If the ISO/IEC 17025 accredited providers have to make a compliance decision on an item being calibrated, why would they not record the data? Even if it’s not provided, they are required to retain it for future reference in case of an inquiry. Calibration providers (whether accredited or not) that do not provide “as found – as left” data should probably be avoided. One does not know if they provided a legitimate calibration or they “stickered” the calibrated item and produced a generic certificate.

Other laboratories complying with ANSI Z540-1 or ANSI Z540.3 requirements are also required to provide “as found – as left” data. Otherwise, they are not fully complying with Z540 requirements.

The September 2010 Quality Progress Measure for Measure column, “Calibration Evaluation,” discusses evaluating non-accredited calibration providers and what to look for when assessing them.

Dilip A Shah
ASQ CQE, CQA, CCT
President, E = mc3 Solutions
Chair, ASQ Measurement Quality Division (2012-2013)
Secretary and Member of the A2LA Board of Directors (2006-2014)
Medina, Ohio
www.emc3solutions.com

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ISO 9001, Control of Monitoring and Measuring Equipment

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Q: In ANSI/ISO/ASQ Q9001-2008 Quality management systems — Requirements, clause 7.6,  there is a requirement which states: “When used in the monitoring and measurement of specified measurements, the ability of computer software to satisfy the intended application shall be confirmed.”

Do you have any guidance on how this can be established in an analytical laboratory?

A: To answer your question, I would first refer you to the note at the end of 7.6.  It reads:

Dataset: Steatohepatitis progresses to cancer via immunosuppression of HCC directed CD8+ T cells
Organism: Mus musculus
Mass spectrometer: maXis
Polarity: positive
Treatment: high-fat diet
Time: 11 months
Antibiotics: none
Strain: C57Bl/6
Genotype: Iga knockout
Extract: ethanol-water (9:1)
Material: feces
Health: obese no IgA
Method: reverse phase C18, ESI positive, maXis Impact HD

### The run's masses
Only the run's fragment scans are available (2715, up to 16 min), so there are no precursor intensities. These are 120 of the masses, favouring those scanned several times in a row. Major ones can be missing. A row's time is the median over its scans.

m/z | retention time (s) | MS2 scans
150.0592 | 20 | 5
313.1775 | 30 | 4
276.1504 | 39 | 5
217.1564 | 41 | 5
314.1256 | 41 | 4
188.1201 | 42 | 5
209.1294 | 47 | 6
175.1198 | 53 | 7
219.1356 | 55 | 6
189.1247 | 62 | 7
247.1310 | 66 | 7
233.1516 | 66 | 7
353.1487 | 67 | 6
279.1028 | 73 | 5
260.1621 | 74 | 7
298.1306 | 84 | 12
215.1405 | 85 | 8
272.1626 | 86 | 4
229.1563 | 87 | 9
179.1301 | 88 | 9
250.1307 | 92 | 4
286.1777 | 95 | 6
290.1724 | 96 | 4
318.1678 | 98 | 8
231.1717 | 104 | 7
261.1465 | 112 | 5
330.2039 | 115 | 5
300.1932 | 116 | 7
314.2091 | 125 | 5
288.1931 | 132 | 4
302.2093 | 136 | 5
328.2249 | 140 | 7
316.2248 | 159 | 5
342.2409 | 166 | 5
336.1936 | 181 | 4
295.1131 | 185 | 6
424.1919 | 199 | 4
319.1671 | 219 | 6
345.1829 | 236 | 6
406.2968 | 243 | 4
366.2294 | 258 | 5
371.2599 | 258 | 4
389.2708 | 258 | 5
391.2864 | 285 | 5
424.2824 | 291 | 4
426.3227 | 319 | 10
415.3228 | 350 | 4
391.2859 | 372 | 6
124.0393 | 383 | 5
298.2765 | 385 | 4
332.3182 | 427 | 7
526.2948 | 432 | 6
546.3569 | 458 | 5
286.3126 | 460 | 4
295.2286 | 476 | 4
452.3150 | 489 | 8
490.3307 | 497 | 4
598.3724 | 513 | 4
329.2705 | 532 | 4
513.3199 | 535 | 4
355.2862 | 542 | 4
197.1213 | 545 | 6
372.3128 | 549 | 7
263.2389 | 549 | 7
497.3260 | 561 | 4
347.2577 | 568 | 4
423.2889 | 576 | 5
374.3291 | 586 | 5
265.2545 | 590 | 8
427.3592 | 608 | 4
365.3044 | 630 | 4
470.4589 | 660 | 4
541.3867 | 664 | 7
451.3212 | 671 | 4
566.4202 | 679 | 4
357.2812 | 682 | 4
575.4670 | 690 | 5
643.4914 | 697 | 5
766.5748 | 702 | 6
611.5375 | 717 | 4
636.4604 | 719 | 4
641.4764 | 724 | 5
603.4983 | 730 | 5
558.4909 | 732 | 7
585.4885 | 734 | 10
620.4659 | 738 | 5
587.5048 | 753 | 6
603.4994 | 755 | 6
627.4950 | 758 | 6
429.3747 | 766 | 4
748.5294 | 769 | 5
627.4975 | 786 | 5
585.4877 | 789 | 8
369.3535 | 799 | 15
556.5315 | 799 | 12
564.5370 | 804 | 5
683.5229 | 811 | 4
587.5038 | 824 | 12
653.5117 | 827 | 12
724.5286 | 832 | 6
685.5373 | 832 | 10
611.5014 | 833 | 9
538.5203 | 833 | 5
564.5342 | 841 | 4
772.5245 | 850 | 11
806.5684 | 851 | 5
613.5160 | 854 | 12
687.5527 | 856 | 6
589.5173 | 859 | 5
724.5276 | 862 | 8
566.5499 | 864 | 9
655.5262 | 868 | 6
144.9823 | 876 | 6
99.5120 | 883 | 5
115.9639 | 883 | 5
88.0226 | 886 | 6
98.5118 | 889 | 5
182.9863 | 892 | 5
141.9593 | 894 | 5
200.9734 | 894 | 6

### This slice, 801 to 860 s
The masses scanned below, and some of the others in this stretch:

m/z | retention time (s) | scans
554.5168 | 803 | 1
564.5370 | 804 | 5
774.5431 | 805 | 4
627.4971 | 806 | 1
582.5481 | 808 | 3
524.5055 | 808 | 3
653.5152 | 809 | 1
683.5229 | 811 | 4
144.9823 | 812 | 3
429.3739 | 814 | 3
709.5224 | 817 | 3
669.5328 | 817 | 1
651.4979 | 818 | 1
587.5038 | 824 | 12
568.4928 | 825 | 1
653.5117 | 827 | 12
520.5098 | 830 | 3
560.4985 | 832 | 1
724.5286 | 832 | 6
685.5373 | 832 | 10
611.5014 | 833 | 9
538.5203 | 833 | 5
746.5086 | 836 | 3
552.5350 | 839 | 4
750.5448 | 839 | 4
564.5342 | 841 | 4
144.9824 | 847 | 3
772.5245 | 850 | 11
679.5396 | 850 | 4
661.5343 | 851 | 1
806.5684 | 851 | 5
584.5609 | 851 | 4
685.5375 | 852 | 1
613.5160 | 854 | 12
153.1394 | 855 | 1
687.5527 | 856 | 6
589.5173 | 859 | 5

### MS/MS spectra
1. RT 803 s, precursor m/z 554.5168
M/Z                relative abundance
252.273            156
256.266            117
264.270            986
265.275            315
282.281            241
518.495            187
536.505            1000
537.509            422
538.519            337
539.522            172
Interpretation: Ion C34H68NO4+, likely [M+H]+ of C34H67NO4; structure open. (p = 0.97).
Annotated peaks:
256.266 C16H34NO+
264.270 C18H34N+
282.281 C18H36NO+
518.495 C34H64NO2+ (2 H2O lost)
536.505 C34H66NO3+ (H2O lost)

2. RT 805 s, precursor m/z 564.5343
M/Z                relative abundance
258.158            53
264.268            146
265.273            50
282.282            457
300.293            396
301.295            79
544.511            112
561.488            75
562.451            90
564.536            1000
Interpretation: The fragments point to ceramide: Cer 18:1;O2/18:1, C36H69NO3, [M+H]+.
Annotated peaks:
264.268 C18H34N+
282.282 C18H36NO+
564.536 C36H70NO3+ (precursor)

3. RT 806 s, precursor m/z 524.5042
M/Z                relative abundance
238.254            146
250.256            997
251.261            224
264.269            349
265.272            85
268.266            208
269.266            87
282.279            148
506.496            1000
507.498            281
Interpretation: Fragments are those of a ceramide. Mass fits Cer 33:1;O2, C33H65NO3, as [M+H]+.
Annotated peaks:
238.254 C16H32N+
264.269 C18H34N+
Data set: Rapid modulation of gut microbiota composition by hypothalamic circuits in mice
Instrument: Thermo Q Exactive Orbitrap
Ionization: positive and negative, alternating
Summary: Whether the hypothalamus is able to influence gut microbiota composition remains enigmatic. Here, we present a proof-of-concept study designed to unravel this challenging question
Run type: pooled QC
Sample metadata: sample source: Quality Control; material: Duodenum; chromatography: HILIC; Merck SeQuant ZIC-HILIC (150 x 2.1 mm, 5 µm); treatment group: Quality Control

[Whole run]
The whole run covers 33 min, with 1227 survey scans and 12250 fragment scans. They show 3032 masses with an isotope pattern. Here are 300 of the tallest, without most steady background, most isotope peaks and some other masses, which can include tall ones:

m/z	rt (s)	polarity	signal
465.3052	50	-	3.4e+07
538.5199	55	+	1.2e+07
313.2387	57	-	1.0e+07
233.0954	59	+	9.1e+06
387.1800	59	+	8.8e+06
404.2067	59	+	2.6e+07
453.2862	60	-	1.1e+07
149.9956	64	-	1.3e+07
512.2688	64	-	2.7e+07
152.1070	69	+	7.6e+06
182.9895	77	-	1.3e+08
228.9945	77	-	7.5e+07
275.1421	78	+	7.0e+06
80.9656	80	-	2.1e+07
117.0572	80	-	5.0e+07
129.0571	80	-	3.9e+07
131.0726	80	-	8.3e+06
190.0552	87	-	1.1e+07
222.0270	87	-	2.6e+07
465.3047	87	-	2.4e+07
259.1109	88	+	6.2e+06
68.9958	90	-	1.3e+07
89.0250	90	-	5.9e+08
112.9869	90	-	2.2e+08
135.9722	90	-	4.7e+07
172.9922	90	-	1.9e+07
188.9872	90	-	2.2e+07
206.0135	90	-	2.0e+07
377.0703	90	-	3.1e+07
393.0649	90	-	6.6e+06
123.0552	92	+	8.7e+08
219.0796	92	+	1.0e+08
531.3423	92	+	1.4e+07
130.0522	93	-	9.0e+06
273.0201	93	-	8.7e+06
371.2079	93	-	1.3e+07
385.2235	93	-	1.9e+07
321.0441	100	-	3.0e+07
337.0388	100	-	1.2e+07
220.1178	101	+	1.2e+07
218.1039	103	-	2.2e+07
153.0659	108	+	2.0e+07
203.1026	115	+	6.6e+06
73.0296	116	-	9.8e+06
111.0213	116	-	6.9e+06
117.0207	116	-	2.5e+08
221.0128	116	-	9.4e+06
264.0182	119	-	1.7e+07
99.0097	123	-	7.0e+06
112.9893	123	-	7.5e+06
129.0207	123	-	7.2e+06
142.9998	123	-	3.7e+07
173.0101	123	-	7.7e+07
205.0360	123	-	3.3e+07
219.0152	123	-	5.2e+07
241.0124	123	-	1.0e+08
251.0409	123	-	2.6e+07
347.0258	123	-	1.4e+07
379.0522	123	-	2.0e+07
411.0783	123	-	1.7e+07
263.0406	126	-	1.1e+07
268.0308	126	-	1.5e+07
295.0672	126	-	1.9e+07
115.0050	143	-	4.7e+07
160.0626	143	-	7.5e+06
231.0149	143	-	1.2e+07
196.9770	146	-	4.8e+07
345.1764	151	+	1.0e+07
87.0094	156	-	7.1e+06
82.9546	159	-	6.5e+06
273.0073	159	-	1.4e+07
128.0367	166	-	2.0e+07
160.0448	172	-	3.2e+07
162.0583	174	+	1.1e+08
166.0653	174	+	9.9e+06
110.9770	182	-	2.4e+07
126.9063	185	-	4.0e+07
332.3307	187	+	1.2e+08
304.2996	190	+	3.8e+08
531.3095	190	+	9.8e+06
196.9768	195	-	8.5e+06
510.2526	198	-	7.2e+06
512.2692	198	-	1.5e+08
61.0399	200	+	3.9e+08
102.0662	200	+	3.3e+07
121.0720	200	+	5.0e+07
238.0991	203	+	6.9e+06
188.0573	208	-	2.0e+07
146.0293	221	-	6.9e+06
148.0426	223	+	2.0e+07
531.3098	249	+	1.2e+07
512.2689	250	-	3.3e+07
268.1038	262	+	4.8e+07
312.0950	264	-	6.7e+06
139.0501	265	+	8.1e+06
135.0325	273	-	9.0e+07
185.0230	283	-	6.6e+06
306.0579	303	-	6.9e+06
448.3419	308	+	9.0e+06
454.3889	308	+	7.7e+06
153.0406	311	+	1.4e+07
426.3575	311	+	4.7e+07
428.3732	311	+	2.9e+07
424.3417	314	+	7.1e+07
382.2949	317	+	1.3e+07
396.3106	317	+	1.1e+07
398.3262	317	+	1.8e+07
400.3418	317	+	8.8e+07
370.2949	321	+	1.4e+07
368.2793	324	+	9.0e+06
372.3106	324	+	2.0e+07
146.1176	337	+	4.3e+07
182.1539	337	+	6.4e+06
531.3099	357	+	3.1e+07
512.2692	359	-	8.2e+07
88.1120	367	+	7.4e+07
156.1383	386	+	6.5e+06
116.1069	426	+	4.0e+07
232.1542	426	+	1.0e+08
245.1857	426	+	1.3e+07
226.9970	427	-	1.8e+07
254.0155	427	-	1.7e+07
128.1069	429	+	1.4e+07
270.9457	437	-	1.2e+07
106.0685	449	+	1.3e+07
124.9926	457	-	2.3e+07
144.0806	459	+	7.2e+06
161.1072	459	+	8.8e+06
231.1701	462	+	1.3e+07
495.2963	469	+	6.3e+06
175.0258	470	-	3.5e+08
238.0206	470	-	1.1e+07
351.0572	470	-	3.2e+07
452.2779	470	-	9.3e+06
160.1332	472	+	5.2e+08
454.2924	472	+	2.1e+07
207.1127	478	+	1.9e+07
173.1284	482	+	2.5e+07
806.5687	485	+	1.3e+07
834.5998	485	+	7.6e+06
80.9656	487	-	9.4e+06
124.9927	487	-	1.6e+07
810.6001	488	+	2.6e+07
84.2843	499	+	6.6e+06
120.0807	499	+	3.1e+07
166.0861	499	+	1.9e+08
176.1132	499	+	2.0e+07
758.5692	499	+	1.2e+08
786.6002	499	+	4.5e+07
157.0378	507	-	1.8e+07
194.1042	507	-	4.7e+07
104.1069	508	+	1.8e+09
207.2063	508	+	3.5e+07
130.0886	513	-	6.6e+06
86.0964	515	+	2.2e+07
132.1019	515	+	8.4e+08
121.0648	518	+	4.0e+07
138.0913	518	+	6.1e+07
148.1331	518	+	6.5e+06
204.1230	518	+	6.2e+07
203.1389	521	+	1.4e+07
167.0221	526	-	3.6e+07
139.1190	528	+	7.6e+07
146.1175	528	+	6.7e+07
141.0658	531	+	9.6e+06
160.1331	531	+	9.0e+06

“NOTE:  Confirmation of the ability of computer software to satisfy the intended application would typically include its verification and configuration management to maintain its suitability for use.”

Now, that can sound confusing to some folks. So, let me offer you some direction.  To “confirm” (verify) your software’s abilities, you need a known standard.  I’m not referring to a standard that is traceable to national standards.  I’m referring to data you know should be revealed as a failure by your software.

For example: You have samples from 10 subgroups and, you know that one sample, when analyzed, will be found to be nonconforming.  You can use a separate source to determine what the Cpk is, or you can simply identify which sample is out of tolerance and by how much.  When you use this known standard to test your analytical software, the results will tell you if it is suitable for use.

Most software is designed with some sort of pass/fail testing option.  Nonetheless, using a proven standard to verify your software brings it down to earth and more applicable to your needs.

Bud Salsbury
ASQ Senior Member, CQT, CQI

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Difference Between ISO/IEC 17025 and ISO 10012